Public Goods and Ethnic Divisions

Posted: 13 Dec 1997

See all articles by William Easterly

William Easterly

New York University - Department of Economics

Alberto F. Alesina

Harvard University - Department of Economics; Centre for Economic Policy Research (CEPR); National Bureau of Economic Research (NBER)

Reza Baqir

International Monetary Fund (IMF) - Research Department

Multiple version iconThere are 2 versions of this paper

Date Written: September 1997

Abstract

We present a model that links heterogeneity of preferences across ethnic groups in a city to the amount and type of public good the city supplies. We test the implications of the model with three related datasets: U.S. cities, U.S. metropolitan areas, and U.S. urban counties. Results show that productive public goods--education, roads, sewers and trash pickup--in U.S. cities (metro areas/urban counties) are inversely related to the city's (metro area's/county's) ethnic fragmentation, even after controlling for other socioeconomic and demographic determinants. Ethnic fragmentation is negatively related to the share of local spending on welfare, and the results are mainly driven by observations in which majority whites are reacting to varying sizes of minority groups. We conclude that ethnic conflict is an important determinant of local public finances.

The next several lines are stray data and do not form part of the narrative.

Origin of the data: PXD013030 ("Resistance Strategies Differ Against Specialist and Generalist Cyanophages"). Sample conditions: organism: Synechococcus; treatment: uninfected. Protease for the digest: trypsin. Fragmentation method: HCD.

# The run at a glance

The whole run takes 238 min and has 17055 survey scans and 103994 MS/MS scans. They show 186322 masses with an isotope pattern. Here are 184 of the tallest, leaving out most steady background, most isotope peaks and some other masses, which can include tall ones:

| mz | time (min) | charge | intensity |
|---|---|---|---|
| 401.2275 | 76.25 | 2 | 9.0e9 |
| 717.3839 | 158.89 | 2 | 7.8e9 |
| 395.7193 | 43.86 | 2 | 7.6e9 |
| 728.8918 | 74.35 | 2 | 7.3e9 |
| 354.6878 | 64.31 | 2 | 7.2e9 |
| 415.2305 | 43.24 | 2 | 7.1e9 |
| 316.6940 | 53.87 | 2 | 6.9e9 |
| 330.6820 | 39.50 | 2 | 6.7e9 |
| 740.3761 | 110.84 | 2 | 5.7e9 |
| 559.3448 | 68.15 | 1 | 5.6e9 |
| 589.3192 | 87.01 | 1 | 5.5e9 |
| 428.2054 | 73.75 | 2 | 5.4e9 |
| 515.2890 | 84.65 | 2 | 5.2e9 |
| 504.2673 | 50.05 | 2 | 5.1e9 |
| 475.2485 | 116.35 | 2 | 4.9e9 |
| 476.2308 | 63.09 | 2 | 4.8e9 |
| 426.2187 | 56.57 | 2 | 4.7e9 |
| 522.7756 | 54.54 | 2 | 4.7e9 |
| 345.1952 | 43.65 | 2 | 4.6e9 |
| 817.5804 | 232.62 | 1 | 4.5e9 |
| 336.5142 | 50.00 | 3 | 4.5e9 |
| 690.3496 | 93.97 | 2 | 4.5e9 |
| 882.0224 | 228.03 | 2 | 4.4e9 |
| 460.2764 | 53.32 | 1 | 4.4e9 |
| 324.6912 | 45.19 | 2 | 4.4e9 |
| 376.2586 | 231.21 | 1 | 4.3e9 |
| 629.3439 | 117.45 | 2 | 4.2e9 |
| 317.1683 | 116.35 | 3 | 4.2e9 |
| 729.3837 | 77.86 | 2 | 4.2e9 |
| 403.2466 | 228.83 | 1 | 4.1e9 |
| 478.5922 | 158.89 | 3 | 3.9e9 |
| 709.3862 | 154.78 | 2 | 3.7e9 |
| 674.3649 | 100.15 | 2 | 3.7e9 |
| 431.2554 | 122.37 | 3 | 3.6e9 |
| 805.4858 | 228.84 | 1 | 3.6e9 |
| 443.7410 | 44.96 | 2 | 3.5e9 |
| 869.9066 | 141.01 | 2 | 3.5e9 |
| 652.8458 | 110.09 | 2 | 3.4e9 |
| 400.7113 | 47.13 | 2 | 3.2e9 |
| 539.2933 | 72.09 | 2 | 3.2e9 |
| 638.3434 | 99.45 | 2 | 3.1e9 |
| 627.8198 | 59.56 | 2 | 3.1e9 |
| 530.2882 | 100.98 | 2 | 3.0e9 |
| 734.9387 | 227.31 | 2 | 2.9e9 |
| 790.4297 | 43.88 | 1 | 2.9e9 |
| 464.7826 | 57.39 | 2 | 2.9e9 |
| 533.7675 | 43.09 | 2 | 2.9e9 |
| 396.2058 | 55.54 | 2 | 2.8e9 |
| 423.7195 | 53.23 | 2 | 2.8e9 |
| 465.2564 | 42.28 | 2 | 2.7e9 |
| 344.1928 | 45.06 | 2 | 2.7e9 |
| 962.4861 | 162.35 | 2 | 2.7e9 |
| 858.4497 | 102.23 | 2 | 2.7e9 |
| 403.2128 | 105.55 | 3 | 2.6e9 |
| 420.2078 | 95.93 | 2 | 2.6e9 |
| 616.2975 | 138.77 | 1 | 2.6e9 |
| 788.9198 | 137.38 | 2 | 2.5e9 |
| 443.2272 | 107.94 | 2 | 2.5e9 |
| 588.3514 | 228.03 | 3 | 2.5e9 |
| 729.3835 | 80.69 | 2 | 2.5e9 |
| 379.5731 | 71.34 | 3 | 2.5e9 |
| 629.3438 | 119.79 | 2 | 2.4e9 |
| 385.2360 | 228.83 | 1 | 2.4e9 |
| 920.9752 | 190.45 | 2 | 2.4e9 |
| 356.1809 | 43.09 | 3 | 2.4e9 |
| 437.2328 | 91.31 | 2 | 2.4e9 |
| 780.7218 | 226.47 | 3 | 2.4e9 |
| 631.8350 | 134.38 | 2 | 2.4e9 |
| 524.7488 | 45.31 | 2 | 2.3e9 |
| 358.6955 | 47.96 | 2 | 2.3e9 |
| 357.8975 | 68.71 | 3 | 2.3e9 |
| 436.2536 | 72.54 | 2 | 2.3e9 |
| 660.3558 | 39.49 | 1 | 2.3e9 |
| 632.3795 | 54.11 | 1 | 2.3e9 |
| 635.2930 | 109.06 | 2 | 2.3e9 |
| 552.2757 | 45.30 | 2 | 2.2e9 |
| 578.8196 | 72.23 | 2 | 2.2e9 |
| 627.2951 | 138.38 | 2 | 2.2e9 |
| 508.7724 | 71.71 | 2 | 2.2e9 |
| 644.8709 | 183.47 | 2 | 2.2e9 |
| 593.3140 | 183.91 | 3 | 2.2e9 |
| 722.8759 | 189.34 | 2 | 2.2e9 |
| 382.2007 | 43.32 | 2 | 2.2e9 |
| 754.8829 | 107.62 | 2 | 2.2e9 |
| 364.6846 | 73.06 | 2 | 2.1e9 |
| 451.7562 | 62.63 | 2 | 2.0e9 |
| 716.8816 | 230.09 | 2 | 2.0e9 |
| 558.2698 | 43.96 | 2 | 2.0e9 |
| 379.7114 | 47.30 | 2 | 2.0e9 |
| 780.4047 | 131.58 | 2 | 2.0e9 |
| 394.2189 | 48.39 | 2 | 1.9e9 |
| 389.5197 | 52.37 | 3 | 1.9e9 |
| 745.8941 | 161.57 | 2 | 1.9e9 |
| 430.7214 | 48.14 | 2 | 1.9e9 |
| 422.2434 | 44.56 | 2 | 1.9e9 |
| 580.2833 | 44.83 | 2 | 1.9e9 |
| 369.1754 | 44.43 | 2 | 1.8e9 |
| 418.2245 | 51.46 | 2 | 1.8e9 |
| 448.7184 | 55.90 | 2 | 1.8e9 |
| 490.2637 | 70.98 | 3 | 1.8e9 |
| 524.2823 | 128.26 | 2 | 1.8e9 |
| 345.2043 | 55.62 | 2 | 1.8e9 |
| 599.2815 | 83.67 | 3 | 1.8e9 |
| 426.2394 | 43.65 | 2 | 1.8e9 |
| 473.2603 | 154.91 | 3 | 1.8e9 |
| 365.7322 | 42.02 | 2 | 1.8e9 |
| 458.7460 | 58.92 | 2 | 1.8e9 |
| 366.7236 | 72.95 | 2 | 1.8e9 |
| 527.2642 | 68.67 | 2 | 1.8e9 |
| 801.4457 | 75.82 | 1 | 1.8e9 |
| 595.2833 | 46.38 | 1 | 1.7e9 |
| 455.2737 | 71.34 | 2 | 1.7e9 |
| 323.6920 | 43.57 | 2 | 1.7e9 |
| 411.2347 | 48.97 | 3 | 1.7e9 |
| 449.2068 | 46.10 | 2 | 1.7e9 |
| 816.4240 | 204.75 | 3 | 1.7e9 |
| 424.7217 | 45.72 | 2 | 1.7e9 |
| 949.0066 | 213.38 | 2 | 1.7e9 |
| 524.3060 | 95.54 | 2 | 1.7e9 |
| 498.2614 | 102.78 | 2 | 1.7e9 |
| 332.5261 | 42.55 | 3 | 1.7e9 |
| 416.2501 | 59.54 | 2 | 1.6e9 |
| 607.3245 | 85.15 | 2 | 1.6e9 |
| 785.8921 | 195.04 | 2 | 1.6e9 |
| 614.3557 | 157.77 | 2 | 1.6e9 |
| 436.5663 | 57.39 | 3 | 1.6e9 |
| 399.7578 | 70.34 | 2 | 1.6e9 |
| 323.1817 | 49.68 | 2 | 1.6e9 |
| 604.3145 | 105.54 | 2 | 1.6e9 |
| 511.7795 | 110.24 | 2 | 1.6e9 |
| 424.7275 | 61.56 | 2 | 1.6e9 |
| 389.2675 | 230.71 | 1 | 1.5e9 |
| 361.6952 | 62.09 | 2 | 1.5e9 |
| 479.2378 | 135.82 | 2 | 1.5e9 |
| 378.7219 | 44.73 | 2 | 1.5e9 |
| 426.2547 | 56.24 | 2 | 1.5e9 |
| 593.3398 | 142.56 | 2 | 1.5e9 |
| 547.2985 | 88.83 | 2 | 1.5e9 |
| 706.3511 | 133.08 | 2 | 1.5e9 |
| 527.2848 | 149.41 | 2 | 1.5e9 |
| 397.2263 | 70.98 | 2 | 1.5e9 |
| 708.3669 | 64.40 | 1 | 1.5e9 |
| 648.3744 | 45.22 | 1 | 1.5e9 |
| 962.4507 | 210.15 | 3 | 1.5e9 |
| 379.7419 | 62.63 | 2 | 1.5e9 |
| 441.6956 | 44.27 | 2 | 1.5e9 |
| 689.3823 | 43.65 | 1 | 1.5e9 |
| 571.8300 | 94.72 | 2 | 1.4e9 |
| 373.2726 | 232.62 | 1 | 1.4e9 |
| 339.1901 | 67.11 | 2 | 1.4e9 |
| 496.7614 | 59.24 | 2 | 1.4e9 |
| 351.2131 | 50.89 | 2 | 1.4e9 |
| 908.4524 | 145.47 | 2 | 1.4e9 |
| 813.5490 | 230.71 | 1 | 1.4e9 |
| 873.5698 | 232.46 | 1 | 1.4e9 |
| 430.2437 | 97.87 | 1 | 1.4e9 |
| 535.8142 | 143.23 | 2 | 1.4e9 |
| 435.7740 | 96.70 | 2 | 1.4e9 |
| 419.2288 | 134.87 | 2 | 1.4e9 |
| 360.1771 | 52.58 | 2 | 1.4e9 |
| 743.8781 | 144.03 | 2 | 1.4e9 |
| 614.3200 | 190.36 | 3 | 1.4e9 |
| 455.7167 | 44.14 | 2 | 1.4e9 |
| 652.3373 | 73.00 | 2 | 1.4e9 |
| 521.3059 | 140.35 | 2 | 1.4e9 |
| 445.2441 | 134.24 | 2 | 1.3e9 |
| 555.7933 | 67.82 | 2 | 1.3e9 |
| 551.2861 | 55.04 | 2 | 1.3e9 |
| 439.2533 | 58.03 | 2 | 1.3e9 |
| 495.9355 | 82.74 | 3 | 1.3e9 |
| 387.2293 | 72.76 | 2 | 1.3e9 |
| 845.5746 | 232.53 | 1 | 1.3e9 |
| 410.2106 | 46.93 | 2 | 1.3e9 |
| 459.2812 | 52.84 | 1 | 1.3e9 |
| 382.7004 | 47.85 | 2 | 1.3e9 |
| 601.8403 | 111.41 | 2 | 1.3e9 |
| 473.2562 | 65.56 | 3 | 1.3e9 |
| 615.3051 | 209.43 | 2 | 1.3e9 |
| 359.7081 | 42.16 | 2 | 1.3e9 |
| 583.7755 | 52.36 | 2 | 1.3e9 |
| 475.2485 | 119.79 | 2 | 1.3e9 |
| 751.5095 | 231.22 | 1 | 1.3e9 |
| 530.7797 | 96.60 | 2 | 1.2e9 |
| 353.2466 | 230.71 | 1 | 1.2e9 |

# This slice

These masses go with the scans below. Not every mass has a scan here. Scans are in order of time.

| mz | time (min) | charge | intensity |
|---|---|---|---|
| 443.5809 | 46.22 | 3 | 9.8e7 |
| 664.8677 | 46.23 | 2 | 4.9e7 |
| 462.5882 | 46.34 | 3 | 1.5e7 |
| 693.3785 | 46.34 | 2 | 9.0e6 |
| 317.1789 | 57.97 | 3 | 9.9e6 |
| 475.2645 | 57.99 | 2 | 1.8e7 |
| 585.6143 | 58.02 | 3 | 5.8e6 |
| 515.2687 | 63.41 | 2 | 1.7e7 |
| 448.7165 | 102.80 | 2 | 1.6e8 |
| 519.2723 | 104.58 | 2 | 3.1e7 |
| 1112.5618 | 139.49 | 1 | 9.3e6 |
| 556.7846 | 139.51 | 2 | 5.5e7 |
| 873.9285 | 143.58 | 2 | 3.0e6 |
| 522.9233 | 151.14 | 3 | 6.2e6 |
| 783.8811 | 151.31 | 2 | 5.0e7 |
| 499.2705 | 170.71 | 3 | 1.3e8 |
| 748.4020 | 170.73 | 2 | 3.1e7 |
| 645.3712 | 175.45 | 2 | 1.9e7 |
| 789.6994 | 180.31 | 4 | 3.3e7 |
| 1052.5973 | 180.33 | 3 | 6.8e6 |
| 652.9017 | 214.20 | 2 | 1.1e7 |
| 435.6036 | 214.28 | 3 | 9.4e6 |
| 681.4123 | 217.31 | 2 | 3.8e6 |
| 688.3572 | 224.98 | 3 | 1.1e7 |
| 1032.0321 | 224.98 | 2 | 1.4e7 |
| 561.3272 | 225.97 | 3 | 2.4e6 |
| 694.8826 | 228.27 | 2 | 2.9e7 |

JEL Classification: H4, O1, O18, P16

Suggested Citation

Easterly, William and Alesina, Alberto F. and Baqir, Reza, Public Goods and Ethnic Divisions (September 1997). Available at SSRN: https://ssrn.com/abstract=46092

William Easterly (Contact Author)

New York University - Department of Economics ( email )

269 Mercer Street
New York, NY 10003
United States

Alberto F. Alesina

Harvard University - Department of Economics ( email )

Littauer Center
Cambridge, MA 02138
United States
617-495-8388 (Phone)
617-495-7730 (Fax)

Centre for Economic Policy Research (CEPR)

London
United Kingdom

National Bureau of Economic Research (NBER)

1050 Massachusetts Avenue
Cambridge, MA 02138
United States

Reza Baqir

International Monetary Fund (IMF) - Research Department ( email )

700 19th Street NW
Washington, DC 20431
United States
202-623-5332 (Phone)
202-623-7580 (Fax)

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